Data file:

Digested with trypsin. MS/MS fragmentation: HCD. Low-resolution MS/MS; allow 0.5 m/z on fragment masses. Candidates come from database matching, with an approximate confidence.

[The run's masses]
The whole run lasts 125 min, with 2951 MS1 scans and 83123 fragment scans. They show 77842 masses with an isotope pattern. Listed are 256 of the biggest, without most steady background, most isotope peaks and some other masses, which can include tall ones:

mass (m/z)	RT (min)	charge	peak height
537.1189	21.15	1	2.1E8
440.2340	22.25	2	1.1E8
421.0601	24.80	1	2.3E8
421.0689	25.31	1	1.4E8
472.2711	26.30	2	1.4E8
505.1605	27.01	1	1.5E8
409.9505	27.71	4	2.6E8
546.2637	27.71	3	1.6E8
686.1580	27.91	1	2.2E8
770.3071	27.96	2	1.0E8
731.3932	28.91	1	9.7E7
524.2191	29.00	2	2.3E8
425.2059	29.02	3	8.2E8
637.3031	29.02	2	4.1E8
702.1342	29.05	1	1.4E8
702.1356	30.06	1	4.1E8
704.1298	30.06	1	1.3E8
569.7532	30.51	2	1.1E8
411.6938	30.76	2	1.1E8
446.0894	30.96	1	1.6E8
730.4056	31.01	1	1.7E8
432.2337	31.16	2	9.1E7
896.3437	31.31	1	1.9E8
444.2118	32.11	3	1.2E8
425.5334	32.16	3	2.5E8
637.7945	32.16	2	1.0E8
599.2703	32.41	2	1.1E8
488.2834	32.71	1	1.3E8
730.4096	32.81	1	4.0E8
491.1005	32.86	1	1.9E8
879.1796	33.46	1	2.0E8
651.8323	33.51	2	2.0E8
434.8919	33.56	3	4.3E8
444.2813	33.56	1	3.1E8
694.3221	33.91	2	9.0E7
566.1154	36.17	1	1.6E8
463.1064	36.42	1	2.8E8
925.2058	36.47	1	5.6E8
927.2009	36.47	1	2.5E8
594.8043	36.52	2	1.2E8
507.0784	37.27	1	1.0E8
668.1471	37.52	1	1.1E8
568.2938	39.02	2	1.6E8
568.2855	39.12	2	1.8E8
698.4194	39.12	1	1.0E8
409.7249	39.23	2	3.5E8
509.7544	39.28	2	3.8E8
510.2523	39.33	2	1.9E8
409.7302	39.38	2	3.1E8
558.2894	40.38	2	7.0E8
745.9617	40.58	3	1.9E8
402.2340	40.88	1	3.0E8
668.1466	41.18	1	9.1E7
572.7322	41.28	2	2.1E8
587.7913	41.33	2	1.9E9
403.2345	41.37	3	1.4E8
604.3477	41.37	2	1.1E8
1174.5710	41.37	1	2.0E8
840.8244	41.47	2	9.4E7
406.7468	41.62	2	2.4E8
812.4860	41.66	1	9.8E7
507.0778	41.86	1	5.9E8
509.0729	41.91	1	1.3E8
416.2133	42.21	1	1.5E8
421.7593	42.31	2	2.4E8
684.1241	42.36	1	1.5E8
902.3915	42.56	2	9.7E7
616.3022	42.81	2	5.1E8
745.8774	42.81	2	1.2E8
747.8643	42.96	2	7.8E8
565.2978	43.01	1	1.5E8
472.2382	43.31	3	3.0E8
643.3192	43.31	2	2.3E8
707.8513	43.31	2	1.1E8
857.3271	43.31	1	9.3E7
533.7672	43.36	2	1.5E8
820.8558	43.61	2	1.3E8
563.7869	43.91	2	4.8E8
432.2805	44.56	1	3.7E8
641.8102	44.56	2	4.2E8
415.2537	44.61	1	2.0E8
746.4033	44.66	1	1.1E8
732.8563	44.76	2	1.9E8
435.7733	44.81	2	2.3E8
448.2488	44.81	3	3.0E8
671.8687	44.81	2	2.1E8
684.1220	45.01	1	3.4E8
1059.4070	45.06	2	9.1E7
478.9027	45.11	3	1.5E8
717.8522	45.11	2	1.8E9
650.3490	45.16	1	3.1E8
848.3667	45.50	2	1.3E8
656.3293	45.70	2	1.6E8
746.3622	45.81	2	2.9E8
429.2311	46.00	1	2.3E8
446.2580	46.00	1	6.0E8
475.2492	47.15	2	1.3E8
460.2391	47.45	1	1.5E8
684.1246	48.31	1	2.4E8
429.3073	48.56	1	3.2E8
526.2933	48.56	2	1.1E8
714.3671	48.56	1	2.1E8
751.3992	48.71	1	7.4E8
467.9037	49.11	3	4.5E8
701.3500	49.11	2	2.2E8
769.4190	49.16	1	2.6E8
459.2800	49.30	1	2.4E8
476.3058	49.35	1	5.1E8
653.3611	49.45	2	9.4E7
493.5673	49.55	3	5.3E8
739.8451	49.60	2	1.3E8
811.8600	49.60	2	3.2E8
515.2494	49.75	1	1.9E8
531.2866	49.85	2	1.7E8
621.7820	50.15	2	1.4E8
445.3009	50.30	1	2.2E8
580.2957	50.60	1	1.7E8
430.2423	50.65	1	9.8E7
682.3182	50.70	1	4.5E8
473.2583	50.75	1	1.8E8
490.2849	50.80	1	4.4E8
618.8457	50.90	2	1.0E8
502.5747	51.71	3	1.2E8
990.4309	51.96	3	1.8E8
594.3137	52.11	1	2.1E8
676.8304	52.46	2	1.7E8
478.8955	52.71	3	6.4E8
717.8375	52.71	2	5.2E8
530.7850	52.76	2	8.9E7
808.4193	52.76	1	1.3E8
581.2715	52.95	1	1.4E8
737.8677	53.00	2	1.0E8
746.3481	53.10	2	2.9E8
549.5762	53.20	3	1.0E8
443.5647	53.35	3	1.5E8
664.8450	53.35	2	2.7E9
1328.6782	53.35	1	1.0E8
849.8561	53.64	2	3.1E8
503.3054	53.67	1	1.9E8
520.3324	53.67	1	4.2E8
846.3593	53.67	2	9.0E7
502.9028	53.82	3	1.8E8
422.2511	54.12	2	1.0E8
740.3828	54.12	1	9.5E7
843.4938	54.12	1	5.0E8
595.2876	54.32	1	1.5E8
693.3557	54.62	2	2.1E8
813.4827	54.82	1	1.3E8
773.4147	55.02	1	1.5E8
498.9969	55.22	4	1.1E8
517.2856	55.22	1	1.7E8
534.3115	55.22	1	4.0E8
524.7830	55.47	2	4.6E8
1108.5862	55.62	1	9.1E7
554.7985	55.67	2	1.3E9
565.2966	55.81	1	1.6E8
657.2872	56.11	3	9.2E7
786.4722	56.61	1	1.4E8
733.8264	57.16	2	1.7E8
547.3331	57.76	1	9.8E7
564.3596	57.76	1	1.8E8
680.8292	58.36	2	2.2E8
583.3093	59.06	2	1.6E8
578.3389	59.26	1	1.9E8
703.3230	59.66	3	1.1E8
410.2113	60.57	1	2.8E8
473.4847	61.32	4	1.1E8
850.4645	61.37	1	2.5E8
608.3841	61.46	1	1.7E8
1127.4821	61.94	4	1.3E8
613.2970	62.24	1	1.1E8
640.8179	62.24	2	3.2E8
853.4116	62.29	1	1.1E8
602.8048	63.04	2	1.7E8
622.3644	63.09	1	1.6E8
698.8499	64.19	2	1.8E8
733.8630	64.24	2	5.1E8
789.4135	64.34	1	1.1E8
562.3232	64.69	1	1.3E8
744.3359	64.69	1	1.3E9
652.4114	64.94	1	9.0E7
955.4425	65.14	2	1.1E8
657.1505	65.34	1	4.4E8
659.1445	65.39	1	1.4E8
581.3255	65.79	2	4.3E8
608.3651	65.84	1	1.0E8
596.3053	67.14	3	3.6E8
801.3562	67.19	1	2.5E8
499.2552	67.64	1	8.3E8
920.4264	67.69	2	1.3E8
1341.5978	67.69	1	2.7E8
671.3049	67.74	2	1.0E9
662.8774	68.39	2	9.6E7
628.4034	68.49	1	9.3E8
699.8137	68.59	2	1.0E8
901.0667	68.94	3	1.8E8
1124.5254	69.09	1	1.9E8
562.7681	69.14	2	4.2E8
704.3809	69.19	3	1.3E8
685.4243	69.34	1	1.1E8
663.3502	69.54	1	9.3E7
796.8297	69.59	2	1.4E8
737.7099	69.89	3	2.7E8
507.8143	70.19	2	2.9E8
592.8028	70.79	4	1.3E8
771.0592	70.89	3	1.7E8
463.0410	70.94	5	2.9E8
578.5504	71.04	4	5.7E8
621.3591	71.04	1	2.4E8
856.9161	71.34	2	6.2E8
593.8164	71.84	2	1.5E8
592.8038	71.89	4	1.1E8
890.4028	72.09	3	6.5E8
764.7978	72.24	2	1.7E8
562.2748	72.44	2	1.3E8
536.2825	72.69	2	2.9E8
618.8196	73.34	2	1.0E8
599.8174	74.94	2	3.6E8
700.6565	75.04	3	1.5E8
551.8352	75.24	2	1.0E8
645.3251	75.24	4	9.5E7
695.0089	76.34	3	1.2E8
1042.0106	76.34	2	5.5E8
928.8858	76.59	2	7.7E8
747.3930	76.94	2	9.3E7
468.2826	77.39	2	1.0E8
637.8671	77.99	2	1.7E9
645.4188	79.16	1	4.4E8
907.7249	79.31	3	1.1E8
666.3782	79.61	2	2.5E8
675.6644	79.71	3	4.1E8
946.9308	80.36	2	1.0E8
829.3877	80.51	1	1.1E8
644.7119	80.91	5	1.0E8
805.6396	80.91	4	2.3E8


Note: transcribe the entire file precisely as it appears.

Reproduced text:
Digested with trypsin. MS/MS fragmentation: HCD. Low-resolution MS/MS; allow 0.5 m/z on fragment masses. Candidates come from database matching, with an approximate confidence.

[The run's masses]
The whole run lasts 125 min, with 2951 MS1 scans and 83123 fragment scans. They show 77842 masses with an isotope pattern. Listed are 256 of the biggest, without most steady background, most isotope peaks and some other masses, which can include tall ones:

mass (m/z)	RT (min)	charge	peak height
537.1189	21.15	1	2.1E8
440.2340	22.25	2	1.1E8
421.0601	24.80	1	2.3E8
421.0689	25.31	1	1.4E8
472.2711	26.30	2	1.4E8
505.1605	27.01	1	1.5E8
409.9505	27.71	4	2.6E8
546.2637	27.71	3	1.6E8
686.1580	27.91	1	2.2E8
770.3071	27.96	2	1.0E8
731.3932	28.91	1	9.7E7
524.2191	29.00	2	2.3E8
425.2059	29.02	3	8.2E8
637.3031	29.02	2	4.1E8
702.1342	29.05	1	1.4E8
702.1356	30.06	1	4.1E8
704.1298	30.06	1	1.3E8
569.7532	30.51	2	1.1E8
411.6938	30.76	2	1.1E8
446.0894	30.96	1	1.6E8
730.4056	31.01	1	1.7E8
432.2337	31.16	2	9.1E7
896.3437	31.31	1	1.9E8
444.2118	32.11	3	1.2E8
425.5334	32.16	3	2.5E8
637.7945	32.16	2	1.0E8
599.2703	32.41	2	1.1E8
488.2834	32.71	1	1.3E8
730.4096	32.81	1	4.0E8
491.1005	32.86	1	1.9E8
879.1796	33.46	1	2.0E8
651.8323	33.51	2	2.0E8
434.8919	33.56	3	4.3E8
444.2813	33.56	1	3.1E8
694.3221	33.91	2	9.0E7
566.1154	36.17	1	1.6E8
463.1064	36.42	1	2.8E8
925.2058	36.47	1	5.6E8
927.2009	36.47	1	2.5E8
594.8043	36.52	2	1.2E8
507.0784	37.27	1	1.0E8
668.1471	37.52	1	1.1E8
568.2938	39.02	2	1.6E8
568.2855	39.12	2	1.8E8
698.4194	39.12	1	1.0E8
409.7249	39.23	2	3.5E8
509.7544	39.28	2	3.8E8
510.2523	39.33	2	1.9E8
409.7302	39.38	2	3.1E8
558.2894	40.38	2	7.0E8
745.9617	40.58	3	1.9E8
402.2340	40.88	1	3.0E8
668.1466	41.18	1	9.1E7
572.7322	41.28	2	2.1E8
587.7913	41.33	2	1.9E9
403.2345	41.37	3	1.4E8
604.3477	41.37	2	1.1E8
1174.5710	41.37	1	2.0E8
840.8244	41.47	2	9.4E7
406.7468	41.62	2	2.4E8
812.4860	41.66	1	9.8E7
507.0778	41.86	1	5.9E8
509.0729	41.91	1	1.3E8
416.2133	42.21	1	1.5E8
421.7593	42.31	2	2.4E8
684.1241	42.36	1	1.5E8
902.3915	42.56	2	9.7E7
616.3022	42.81	2	5.1E8
745.8774	42.81	2	1.2E8
747.8643	42.96	2	7.8E8
565.2978	43.01	1	1.5E8
472.2382	43.31	3	3.0E8
643.3192	43.31	2	2.3E8
707.8513	43.31	2	1.1E8
857.3271	43.31	1	9.3E7
533.7672	43.36	2	1.5E8
820.8558	43.61	2	1.3E8
563.7869	43.91	2	4.8E8
432.2805	44.56	1	3.7E8
641.8102	44.56	2	4.2E8
415.2537	44.61	1	2.0E8
746.4033	44.66	1	1.1E8
732.8563	44.76	2	1.9E8
435.7733	44.81	2	2.3E8
448.2488	44.81	3	3.0E8
671.8687	44.81	2	2.1E8
684.1220	45.01	1	3.4E8
1059.4070	45.06	2	9.1E7
478.9027	45.11	3	1.5E8
717.8522	45.11	2	1.8E9
650.3490	45.16	1	3.1E8
848.3667	45.50	2	1.3E8
656.3293	45.70	2	1.6E8
746.3622	45.81	2	2.9E8
429.2311	46.00	1	2.3E8
446.2580	46.00	1	6.0E8
475.2492	47.15	2	1.3E8
460.2391	47.45	1	1.5E8
684.1246	48.31	1	2.4E8
429.3073	48.56	1	3.2E8
526.2933	48.56	2	1.1E8
714.3671	48.56	1	2.1E8
751.3992	48.71	1	7.4E8
467.9037	49.11	3	4.5E8
701.3500	49.11	2	2.2E8
769.4190	49.16	1	2.6E8
459.2800	49.30	1	2.4E8
476.3058	49.35	1	5.1E8
653.3611	49.45	2	9.4E7
493.5673	49.55	3	5.3E8
739.8451	49.60	2	1.3E8
811.8600	49.60	2	3.2E8
515.2494	49.75	1	1.9E8
531.2866	49.85	2	1.7E8
621.7820	50.15	2	1.4E8
445.3009	50.30	1	2.2E8
580.2957	50.60	1	1.7E8
430.2423	50.65	1	9.8E7
682.3182	50.70	1	4.5E8
473.2583	50.75	1	1.8E8
490.2849	50.80	1	4.4E8
618.8457	50.90	2	1.0E8
502.5747	51.71	3	1.2E8
990.4309	51.96	3	1.8E8
594.3137	52.11	1	2.1E8
676.8304	52.46	2	1.7E8
478.8955	52.71	3	6.4E8
717.8375	52.71	2	5.2E8
530.7850	52.76	2	8.9E7
808.4193	52.76	1	1.3E8
581.2715	52.95	1	1.4E8
737.8677	53.00	2	1.0E8
746.3481	53.10	2	2.9E8
549.5762	53.20	3	1.0E8
443.5647	53.35	3	1.5E8
664.8450	53.35	2	2.7E9
1328.6782	53.35	1	1.0E8
849.8561	53.64	2	3.1E8
503.3054	53.67	1	1.9E8
520.3324	53.67	1	4.2E8
846.3593	53.67	2	9.0E7
502.9028	53.82	3	1.8E8
422.2511	54.12	2	1.0E8
740.3828	54.12	1	9.5E7
843.4938	54.12	1	5.0E8
595.2876	54.32	1	1.5E8
693.3557	54.62	2	2.1E8
813.4827	54.82	1	1.3E8
773.4147	55.02	1	1.5E8
498.9969	55.22	4	1.1E8
517.2856	55.22	1	1.7E8
534.3115	55.22	1	4.0E8
524.7830	55.47	2	4.6E8
1108.5862	55.62	1	9.1E7
554.7985	55.67	2	1.3E9
565.2966	55.81	1	1.6E8
657.2872	56.11	3	9.2E7
786.4722	56.61	1	1.4E8
733.8264	57.16	2	1.7E8
547.3331	57.76	1	9.8E7
564.3596	57.76	1	1.8E8
680.8292	58.36	2	2.2E8
583.3093	59.06	2	1.6E8
578.3389	59.26	1	1.9E8
703.3230	59.66	3	1.1E8
410.2113	60.57	1	2.8E8
473.4847	61.32	4	1.1E8
850.4645	61.37	1	2.5E8
608.3841	61.46	1	1.7E8
1127.4821	61.94	4	1.3E8
613.2970	62.24	1	1.1E8
640.8179	62.24	2	3.2E8
853.4116	62.29	1	1.1E8
602.8048	63.04	2	1.7E8
622.3644	63.09	1	1.6E8
698.8499	64.19	2	1.8E8
733.8630	64.24	2	5.1E8
789.4135	64.34	1	1.1E8
562.3232	64.69	1	1.3E8
744.3359	64.69	1	1.3E9
652.4114	64.94	1	9.0E7
955.4425	65.14	2	1.1E8
657.1505	65.34	1	4.4E8
659.1445	65.39	1	1.4E8
581.3255	65.79	2	4.3E8
608.3651	65.84	1	1.0E8
596.3053	67.14	3	3.6E8
801.3562	67.19	1	2.5E8
499.2552	67.64	1	8.3E8
920.4264	67.69	2	1.3E8
1341.5978	67.69	1	2.7E8
671.3049	67.74	2	1.0E9
662.8774	68.39	2	9.6E7
628.4034	68.49	1	9.3E8
699.8137	68.59	2	1.0E8
901.0667	68.94	3	1.8E8
1124.5254	69.09	1	1.9E8
562.7681	69.14	2	4.2E8
704.3809	69.19	3	1.3E8
685.4243	69.34	1	1.1E8
663.3502	69.54	1	9.3E7
796.8297	69.59	2	1.4E8
737.7099	69.89	3	2.7E8
507.8143	70.19	2	2.9E8
592.8028	70.79	4	1.3E8
771.0592	70.89	3	1.7E8
463.0410	70.94	5	2.9E8
578.5504	71.04	4	5.7E8
621.3591	71.04	1	2.4E8
856.9161	71.34	2	6.2E8
593.8164	71.84	2	1.5E8
592.8038	71.89	4	1.1E8
890.4028	72.09	3	6.5E8
764.7978	72.24	2	1.7E8
562.2748	72.44	2	1.3E8
536.2825	72.69	2	2.9E8
618.8196	73.34	2	1.0E8
599.8174	74.94	2	3.6E8
700.6565	75.04	3	1.5E8
551.8352	75.24	2	1.0E8
645.3251	75.24	4	9.5E7
695.0089	76.34	3	1.2E8
1042.0106	76.34	2	5.5E8
928.8858	76.59	2	7.7E8
747.3930	76.94	2	9.3E7
468.2826	77.39	2	1.0E8
637.8671	77.99	2	1.7E9
645.4188	79.16	1	4.4E8
907.7249	79.31	3	1.1E8
666.3782	79.61	2	2.5E8
675.6644	79.71	3	4.1E8
946.9308	80.36	2	1.0E8
829.3877	80.51	1	1.1E8
644.7119	80.91	5	1.0E8
805.6396	80.91	4	2.3E8